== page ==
ROME — Pope Francis urged Christians Saturday to live in hope despite the many serious troubles and sorrows that plague our world.
“Bad news fills the pages of newspapers, websites and television screens, to the point that evil seems to reign supreme. But that is not the case,” the pope said in his annual message for the World Day of the Poor.
“To be sure, malice and violence, abuse and corruption abound,” he said, “but life is interwoven too with acts of respect and generosity that not only compensate for evil, but inspire us to take an extra step and fill our hearts with hope.”
Last week, Francis reached out to Americans in the midst of riots and looting, urging all to work toward national reconciliation while insisting that violence is “self-destructive and self-defeating.”
“I have witnessed with great concern the disturbing social unrest in your nation in these past days, following the tragic death of Mr. George Floyd,” Francis said.
“My friends, we cannot tolerate or turn a blind eye to racism and exclusion in any form and yet claim to defend the sacredness of every human life,” the pontiff continued. “At the same time, we have to recognize that the violence of recent nights is self-destructive and self-defeating. Nothing is gained by violence and so much is lost.”
In his message for the World Day of the Poor, the pope focused, instead, on the experience of living during the coronavirus pandemic and the ensuing lockdowns with the perplexity and pain they have caused.
“This pandemic arrived suddenly and caught us unprepared, sparking a powerful sense of bewilderment and helplessness,” Francis said. “The time of pandemic forced us into strict isolation, making it impossible even to see and console friends and acquaintances grieving the loss of their loved ones.”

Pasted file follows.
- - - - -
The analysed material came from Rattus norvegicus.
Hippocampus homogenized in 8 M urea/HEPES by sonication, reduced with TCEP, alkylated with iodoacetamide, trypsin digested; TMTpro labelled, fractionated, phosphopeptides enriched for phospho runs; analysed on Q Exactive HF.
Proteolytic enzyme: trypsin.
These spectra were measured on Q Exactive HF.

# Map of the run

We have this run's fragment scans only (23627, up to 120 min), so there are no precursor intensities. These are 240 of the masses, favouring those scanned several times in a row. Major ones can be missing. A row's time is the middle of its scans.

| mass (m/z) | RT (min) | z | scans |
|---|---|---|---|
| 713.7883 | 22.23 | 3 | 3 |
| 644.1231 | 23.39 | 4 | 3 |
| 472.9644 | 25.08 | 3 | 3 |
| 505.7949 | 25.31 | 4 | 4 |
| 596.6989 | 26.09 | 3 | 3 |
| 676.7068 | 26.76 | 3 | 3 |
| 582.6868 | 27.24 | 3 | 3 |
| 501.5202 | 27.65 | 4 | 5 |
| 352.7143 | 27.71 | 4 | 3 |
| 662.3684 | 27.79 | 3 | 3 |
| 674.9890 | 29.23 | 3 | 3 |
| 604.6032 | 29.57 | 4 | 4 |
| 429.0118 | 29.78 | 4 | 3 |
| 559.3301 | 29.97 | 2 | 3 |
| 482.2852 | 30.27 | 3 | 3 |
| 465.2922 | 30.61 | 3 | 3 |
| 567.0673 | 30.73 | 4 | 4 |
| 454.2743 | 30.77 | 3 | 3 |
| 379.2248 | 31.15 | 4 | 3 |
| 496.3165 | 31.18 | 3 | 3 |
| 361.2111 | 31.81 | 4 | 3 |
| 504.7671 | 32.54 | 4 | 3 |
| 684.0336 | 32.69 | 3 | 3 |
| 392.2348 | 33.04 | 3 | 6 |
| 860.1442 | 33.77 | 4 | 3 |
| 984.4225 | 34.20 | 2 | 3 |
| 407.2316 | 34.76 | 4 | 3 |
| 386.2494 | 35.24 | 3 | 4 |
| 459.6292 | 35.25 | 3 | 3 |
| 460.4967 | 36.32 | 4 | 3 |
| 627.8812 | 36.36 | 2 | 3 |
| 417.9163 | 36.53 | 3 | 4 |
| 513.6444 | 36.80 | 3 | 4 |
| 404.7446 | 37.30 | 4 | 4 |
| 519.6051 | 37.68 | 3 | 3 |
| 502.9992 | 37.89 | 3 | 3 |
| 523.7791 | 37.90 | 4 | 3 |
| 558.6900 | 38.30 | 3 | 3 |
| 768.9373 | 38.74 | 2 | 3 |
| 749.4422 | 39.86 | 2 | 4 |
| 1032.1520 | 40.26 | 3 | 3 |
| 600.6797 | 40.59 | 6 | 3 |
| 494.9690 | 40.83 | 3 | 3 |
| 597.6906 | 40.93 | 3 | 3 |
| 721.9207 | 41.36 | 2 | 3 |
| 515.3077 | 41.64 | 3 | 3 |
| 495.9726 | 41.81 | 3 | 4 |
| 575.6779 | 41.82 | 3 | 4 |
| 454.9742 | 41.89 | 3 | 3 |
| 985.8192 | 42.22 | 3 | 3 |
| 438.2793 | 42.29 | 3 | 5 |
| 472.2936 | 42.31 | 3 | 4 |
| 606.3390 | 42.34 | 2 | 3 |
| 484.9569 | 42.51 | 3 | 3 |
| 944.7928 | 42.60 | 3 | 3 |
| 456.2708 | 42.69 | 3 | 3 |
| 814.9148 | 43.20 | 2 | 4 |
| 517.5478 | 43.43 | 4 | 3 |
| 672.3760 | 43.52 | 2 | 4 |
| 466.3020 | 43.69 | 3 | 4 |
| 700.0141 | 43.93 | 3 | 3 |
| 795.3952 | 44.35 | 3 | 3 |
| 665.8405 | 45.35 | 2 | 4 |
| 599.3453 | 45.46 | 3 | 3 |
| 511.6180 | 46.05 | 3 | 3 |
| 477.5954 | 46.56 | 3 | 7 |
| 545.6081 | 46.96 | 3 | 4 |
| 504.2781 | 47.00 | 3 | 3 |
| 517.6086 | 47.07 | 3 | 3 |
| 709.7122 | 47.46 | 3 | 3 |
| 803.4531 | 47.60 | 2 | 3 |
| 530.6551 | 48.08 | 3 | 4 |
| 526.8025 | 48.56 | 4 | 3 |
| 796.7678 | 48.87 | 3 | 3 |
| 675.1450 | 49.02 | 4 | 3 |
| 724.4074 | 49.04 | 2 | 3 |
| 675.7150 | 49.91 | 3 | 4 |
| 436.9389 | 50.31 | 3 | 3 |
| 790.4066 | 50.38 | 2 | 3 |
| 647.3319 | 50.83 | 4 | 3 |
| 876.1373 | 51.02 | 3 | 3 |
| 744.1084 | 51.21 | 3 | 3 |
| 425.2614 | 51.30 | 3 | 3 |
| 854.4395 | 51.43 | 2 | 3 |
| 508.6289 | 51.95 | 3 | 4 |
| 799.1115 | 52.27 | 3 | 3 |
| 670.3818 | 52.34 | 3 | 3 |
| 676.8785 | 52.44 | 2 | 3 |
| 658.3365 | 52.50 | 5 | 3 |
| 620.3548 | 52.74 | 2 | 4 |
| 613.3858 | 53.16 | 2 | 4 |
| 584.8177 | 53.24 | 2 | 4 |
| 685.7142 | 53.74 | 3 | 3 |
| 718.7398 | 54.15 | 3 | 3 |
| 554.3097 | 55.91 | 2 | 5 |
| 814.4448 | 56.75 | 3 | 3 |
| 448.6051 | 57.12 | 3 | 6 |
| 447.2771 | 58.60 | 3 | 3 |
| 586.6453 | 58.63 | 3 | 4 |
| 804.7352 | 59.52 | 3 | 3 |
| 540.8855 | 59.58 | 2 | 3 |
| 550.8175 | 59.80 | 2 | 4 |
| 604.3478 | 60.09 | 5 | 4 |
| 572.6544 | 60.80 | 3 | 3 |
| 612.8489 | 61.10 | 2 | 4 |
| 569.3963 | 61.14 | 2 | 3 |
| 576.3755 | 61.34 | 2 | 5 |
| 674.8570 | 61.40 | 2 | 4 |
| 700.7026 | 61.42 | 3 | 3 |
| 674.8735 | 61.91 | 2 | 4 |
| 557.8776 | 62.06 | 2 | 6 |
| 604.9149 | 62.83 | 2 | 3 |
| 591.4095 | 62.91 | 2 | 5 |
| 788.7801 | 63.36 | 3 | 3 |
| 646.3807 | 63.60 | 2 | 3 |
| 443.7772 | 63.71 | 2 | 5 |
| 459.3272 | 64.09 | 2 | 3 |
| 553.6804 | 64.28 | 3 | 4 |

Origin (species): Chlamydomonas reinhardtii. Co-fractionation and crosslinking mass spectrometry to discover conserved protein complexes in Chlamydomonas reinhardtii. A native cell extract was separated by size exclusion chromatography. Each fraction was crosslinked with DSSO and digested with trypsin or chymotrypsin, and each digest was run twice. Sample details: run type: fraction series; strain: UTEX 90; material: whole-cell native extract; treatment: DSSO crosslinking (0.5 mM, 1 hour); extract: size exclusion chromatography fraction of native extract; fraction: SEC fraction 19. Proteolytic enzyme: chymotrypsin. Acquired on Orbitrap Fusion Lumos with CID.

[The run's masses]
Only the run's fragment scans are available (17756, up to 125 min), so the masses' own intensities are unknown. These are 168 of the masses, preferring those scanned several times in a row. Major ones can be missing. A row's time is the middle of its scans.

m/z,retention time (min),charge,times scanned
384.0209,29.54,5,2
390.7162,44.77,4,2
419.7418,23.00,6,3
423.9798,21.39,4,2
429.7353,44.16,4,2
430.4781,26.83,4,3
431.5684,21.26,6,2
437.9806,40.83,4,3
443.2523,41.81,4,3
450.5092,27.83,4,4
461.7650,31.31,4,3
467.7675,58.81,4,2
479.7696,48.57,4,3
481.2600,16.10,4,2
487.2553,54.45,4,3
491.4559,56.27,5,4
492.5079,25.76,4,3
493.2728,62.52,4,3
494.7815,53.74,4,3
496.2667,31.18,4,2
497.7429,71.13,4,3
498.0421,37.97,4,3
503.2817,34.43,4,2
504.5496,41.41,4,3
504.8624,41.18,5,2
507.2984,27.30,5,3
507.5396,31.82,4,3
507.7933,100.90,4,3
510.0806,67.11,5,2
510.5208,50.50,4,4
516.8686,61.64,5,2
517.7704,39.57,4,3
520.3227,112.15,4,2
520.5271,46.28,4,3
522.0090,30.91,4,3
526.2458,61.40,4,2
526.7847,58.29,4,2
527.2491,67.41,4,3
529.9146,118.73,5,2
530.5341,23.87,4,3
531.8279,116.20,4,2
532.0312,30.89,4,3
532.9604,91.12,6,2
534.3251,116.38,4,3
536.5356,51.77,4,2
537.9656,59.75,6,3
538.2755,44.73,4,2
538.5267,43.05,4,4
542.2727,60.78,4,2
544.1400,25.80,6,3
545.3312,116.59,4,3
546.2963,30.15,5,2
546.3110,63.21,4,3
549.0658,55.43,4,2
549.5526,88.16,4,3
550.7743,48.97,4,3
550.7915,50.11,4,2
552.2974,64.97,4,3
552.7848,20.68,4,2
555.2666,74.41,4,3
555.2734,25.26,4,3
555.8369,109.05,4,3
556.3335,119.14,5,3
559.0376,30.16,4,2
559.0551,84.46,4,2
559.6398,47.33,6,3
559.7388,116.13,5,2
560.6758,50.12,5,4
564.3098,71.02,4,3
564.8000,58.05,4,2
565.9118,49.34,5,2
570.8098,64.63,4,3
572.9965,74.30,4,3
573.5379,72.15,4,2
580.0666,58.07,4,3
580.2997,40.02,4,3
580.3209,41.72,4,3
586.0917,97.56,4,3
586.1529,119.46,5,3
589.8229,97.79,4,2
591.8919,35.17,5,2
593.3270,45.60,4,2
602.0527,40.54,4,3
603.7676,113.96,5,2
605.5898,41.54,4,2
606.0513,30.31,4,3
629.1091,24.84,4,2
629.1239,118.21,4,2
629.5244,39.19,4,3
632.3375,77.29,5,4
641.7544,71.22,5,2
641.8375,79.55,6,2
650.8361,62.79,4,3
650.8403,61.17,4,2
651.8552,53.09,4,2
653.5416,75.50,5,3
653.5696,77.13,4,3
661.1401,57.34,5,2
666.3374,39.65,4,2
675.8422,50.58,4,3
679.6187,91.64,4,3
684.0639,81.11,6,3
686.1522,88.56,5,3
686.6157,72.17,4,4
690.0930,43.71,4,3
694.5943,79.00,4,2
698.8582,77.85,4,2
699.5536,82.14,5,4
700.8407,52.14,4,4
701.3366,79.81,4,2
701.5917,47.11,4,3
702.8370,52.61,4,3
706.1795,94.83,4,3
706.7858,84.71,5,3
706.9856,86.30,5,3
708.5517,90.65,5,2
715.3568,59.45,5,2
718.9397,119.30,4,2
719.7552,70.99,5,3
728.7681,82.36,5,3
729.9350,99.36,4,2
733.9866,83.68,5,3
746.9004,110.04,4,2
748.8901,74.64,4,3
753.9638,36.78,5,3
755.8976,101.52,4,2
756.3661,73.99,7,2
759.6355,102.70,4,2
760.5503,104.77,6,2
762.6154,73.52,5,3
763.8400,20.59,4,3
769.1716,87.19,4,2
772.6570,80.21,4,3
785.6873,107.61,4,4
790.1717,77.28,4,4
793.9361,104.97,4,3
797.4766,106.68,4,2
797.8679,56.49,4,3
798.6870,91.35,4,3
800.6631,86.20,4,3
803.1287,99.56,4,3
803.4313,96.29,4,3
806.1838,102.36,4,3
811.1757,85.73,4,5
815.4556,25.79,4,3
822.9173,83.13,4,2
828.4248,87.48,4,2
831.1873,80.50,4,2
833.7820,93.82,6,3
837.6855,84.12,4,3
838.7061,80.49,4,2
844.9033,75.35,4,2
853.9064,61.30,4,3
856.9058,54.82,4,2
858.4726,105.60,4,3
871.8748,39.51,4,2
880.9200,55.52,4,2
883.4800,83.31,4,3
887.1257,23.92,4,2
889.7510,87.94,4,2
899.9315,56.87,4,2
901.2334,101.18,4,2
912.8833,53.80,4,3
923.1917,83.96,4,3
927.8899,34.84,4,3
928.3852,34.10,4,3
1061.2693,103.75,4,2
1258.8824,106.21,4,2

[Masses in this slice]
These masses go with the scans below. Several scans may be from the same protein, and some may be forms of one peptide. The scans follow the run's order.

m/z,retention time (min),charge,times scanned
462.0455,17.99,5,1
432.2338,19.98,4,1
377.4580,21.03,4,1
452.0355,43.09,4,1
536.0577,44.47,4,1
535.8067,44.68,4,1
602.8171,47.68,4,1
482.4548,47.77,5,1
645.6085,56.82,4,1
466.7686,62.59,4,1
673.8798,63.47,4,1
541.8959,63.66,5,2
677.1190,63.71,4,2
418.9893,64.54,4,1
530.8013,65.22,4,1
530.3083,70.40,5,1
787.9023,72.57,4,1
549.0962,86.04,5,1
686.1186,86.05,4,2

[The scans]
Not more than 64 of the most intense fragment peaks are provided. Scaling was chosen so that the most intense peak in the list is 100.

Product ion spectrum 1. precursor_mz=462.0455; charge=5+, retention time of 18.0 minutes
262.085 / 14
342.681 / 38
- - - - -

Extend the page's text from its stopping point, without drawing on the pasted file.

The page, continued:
“The present experience has challenged many of our assumptions,” he said. “We feel poorer and less self-sufficient because we have come to sense our limitations and the restriction of our freedom.”
“The loss of employment, and of opportunities to be close to our loved ones and our regular acquaintances, suddenly opened our eyes to horizons that we had long since taken for granted,” he continued. “Our spiritual and material resources were called into question and we found ourselves experiencing fear.”
In fact, however, throughout the pandemic, there were heroes in our midst, and “hands never stopped reaching out to the poor,” he said.
“In these months, when the whole world was prey to a virus that brought pain and death, despair and bewilderment, how many outstretched hands have we seen!” he said. “The outstretched hands of physicians who cared about each patient and tried to find the right cure. The outstretched hands of nurses who worked overtime, for hours on end, to look after the sick.”
Among these heroes were administrators, pharmacists, priests, and volunteers, as well as the many men and women who worked to provide essential services and security, he said.
“Those hands defied contagion and fear in order to offer support and consolation,” he said.
Now it is important to keep our eyes fixed on the essentials, the pope said, and to rediscover a sense of fraternity, mutual help, and esteem.
“Now is a good time to recover the conviction that we need one another, that we have a shared responsibility for others and the world,” he said. “We have had enough of immorality and the mockery of ethics, goodness, faith and honesty.”